4 Money Red Flags, According to Daters
A new study shows that daters are turned off by potential partners who are in debt, behind on bills, and don't save.
Money isn’t the most romantic conversation topic during the dating stage per se, but it’s important to keep an eye out for potential money red flags in a partner just as you would for potential emotional red flags. According to a recent survey conducted by eHarmony and money management app YNAB, many daters keep a mental checklist of money red flags to look for when courting someone. Can you guess what they are?
“Those who have a habit of budgeting regularly are more comfortable and interested in discussing finances earlier in a relationship,” YNAB money expert Rachel Wong tells HelloGiggles of the findings. In fact, 63% of YNAB budgeters say it’s appropriate to discuss finances within the first six months of dating.
“What we’re seeing here is that people who have a clear plan for their money are more comfortable discussing finances, and might find more value in initiating open financial discussions with a potential partner in the early stages of a budding relationship,” Wong says.
The study surveyed a combined sample of 2,744 respondents, made up of the general public and money conscious YNAB users. Among those respondents, debt, late credit card payments, a draining savings account, and an outstanding IRS balance were ranked as the biggest money red flags.
We tapped eHarmony and YNAB experts to better understand why these financial scenarios warrant a red flag, how daters can spot them, and potentially even downgrade them to yellow flags.
1. Having an uncontrollable amount of debt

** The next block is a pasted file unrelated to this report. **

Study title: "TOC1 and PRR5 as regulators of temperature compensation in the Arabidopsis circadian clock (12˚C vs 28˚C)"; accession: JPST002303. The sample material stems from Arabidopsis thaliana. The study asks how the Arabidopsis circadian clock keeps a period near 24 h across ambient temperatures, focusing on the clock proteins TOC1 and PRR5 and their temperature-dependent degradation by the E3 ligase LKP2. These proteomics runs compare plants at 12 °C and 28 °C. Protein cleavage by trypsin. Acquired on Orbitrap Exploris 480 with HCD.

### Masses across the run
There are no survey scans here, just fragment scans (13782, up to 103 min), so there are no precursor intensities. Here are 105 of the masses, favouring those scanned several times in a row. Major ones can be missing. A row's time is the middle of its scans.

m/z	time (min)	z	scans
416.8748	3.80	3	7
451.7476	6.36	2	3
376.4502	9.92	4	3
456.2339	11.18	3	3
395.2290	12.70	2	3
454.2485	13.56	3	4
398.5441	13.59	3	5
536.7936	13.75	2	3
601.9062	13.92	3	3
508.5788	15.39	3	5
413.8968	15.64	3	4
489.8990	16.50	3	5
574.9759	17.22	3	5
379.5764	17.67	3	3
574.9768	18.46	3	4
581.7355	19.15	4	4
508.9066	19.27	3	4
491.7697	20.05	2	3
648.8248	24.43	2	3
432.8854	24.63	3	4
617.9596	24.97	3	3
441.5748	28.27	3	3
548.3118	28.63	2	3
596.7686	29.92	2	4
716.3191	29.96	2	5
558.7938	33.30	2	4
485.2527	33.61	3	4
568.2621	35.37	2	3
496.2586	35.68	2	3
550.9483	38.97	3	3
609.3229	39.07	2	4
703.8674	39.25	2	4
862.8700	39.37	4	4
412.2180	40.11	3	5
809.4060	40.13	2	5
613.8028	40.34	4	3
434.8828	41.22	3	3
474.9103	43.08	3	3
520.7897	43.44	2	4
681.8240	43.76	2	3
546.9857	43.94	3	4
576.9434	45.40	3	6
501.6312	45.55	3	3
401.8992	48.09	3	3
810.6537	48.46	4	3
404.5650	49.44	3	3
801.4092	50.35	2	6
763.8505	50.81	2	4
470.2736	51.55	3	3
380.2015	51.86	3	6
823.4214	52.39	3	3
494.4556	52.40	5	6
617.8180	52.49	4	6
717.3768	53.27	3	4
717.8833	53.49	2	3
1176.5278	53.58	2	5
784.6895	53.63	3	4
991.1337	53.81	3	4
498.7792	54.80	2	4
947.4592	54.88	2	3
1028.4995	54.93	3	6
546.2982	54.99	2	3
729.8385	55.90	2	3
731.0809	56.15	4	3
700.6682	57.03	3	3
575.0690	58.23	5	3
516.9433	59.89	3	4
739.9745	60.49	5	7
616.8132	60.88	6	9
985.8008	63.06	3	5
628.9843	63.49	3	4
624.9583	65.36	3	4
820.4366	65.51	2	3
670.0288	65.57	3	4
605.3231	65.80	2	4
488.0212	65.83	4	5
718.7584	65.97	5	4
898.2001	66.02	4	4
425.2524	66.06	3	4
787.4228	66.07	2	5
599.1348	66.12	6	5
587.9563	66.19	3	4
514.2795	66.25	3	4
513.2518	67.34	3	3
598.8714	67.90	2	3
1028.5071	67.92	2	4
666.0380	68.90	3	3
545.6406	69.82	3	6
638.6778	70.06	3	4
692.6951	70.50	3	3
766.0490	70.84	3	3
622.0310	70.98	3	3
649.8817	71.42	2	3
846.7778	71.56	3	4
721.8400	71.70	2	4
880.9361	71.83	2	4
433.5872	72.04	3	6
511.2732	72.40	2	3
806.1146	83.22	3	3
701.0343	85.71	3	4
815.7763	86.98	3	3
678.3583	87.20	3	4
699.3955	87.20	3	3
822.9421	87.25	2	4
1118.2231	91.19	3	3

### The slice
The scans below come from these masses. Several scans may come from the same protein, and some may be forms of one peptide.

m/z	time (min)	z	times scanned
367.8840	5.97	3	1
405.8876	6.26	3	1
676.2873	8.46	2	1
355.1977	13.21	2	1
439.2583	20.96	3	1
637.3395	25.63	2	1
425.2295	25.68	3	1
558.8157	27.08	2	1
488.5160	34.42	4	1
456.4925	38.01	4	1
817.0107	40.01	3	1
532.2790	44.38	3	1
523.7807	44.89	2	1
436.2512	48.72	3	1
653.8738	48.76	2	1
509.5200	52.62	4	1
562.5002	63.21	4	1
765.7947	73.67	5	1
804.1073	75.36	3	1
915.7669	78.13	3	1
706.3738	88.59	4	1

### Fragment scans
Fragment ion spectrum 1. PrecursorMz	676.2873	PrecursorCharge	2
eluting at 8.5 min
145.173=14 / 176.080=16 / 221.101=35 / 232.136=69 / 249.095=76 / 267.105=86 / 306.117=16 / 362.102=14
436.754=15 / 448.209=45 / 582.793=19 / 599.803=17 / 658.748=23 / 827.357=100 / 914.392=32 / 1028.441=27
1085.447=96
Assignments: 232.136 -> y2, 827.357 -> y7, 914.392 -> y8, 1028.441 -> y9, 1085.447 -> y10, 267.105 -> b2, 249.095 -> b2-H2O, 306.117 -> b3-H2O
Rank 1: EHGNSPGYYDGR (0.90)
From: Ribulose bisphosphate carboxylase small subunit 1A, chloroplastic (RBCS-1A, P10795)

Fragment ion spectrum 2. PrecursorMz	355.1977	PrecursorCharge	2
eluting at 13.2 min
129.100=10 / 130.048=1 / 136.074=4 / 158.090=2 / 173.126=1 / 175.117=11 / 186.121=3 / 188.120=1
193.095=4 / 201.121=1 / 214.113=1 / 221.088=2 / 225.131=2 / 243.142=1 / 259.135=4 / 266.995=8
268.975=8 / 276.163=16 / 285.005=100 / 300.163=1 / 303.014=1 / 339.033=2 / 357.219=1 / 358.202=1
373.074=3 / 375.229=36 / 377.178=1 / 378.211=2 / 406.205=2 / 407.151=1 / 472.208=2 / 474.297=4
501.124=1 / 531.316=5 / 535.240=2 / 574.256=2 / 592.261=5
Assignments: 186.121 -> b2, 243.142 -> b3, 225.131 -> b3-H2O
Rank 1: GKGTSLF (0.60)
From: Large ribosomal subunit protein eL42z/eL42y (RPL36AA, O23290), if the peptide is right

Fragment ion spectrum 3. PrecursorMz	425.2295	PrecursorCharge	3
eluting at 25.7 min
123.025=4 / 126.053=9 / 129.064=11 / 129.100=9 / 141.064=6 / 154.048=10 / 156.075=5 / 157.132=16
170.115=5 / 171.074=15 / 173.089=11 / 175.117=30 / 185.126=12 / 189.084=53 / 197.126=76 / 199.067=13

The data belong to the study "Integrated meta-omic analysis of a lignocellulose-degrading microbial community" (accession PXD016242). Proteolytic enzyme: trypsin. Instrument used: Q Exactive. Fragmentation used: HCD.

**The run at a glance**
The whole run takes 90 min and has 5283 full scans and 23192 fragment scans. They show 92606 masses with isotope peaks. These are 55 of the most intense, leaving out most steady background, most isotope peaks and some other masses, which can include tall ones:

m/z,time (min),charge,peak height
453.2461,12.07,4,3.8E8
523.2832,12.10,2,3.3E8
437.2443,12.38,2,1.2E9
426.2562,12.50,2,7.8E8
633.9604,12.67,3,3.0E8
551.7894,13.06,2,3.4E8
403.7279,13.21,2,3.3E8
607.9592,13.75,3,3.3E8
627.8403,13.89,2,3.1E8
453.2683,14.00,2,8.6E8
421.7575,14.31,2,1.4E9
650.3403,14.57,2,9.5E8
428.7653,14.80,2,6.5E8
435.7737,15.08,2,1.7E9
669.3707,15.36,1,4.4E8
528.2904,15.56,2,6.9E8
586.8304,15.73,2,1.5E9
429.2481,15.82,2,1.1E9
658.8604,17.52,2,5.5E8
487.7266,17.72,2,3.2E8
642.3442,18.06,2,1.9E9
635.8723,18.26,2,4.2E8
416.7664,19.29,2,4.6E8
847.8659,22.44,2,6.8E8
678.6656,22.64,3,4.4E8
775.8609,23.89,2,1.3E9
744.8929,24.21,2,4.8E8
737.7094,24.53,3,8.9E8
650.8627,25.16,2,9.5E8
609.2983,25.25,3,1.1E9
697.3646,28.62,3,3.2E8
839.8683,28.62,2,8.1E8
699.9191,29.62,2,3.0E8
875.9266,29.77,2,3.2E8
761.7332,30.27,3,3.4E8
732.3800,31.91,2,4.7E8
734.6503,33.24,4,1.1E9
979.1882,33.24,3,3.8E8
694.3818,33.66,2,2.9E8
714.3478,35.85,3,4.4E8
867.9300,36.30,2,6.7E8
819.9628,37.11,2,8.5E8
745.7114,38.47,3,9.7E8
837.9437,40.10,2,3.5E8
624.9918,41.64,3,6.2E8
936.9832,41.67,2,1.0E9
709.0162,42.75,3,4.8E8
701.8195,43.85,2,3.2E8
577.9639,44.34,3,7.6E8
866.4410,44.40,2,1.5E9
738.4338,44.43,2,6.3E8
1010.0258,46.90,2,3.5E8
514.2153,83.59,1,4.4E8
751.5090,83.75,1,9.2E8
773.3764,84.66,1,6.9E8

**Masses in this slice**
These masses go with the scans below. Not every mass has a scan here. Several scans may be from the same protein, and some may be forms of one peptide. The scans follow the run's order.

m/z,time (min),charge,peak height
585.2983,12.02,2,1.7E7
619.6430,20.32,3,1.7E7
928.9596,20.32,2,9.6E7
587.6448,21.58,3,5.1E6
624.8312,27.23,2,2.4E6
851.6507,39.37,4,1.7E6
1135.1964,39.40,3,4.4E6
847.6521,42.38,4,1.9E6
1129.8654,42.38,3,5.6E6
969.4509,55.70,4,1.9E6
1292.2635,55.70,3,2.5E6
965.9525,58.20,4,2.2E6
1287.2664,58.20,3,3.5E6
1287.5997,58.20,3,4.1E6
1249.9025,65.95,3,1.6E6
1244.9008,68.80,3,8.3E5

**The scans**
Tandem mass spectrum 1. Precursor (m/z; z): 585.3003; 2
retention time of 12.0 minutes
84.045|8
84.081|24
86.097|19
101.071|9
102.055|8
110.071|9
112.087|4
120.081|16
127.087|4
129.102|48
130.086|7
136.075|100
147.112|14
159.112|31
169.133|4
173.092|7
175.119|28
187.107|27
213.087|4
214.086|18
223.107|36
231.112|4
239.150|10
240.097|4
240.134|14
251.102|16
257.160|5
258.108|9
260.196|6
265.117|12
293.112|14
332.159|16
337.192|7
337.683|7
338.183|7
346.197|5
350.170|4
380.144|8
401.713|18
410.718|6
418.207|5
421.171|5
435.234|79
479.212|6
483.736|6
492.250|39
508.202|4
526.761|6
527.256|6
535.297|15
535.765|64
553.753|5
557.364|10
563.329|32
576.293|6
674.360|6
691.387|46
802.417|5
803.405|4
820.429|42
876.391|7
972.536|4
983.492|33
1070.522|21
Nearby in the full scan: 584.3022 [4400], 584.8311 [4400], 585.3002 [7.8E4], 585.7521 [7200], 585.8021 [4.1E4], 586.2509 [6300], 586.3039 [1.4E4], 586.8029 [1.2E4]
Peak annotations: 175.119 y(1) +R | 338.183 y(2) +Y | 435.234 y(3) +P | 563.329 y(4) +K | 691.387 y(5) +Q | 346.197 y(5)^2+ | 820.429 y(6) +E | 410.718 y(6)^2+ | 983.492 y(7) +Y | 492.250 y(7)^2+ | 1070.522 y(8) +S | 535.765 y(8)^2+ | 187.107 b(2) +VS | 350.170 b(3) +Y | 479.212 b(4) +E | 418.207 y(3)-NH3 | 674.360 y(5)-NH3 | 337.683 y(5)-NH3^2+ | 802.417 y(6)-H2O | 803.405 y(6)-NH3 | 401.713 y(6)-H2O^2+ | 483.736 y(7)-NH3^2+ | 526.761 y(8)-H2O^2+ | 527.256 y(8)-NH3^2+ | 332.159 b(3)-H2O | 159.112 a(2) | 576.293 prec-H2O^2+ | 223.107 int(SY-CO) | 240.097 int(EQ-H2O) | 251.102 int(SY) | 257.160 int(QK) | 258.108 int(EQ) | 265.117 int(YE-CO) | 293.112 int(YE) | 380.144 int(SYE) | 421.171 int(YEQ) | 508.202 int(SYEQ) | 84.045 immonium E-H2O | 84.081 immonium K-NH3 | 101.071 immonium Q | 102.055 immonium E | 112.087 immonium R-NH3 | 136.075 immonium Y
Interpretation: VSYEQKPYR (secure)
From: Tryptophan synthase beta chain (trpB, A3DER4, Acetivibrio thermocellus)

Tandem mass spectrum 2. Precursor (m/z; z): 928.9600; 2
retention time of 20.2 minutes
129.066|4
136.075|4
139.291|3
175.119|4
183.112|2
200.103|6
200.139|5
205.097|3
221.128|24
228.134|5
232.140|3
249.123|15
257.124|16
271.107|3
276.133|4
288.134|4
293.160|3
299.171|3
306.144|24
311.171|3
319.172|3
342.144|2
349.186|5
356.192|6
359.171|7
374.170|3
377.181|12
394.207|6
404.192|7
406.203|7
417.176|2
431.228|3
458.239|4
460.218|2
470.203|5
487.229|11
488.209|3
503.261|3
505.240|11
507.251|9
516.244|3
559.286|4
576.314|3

Debt sucks. There’s no way around it — but, not all kinds of debt should send you running in the opposite direction. At least, not yet. It’s easy to jump to conclusions and think debt is due to frivolous spending — but in some instances that isn’t the case.
Before you nix this person for good, dating coach and eHarmony relationship expert Laurel House suggests having an open conversation about how and why this debt was accrued as well as if there is a timeline or plan in place to pay it off. Does the debt stem from luxury spending or careless investments? Did the person go into debt at the expense of putting themselves through school, purchasing a house, supporting family, or starting a business? The different types of spending say a lot about who you are and your priorities, House adds.
“Is the debt temporary and circumstantial or evidence of a deeper difference in values?” House prompts daters to evaluate. “Once the ‘why’ is established, the ‘how’ needs to be understood.”
While it’s healthy to have a non-judgmental approach to debt talk, it’s still important to keep your eyes open and ears peeled for anything that could insinuate the person doesn’t have their debt under control. Is there evidence of change, or do they seem to be repeating the same mistakes? If so, it may be time to raise the red flag.
“Ask questions! Pay attention to current actions and value attitudes, and be aware of who they aren’t to be sure that who they were isn’t in fact who they still are and who they will continue to be,” House cautions.
2. Falling behind on loan and credit card payments
Similar to the aforementioned red flag, it’s important to ask the person WHY they’re days, weeks, or months late on paying off a loan or credit card statement. Albeit, if you notice that someone’s spending style, work drive (or lack thereof), ambition, and dedication are in fact the reason for not paying off their bills, then that could be a sign of a lack of financial responsibility, says House. And that, my friends, is a huge red flag.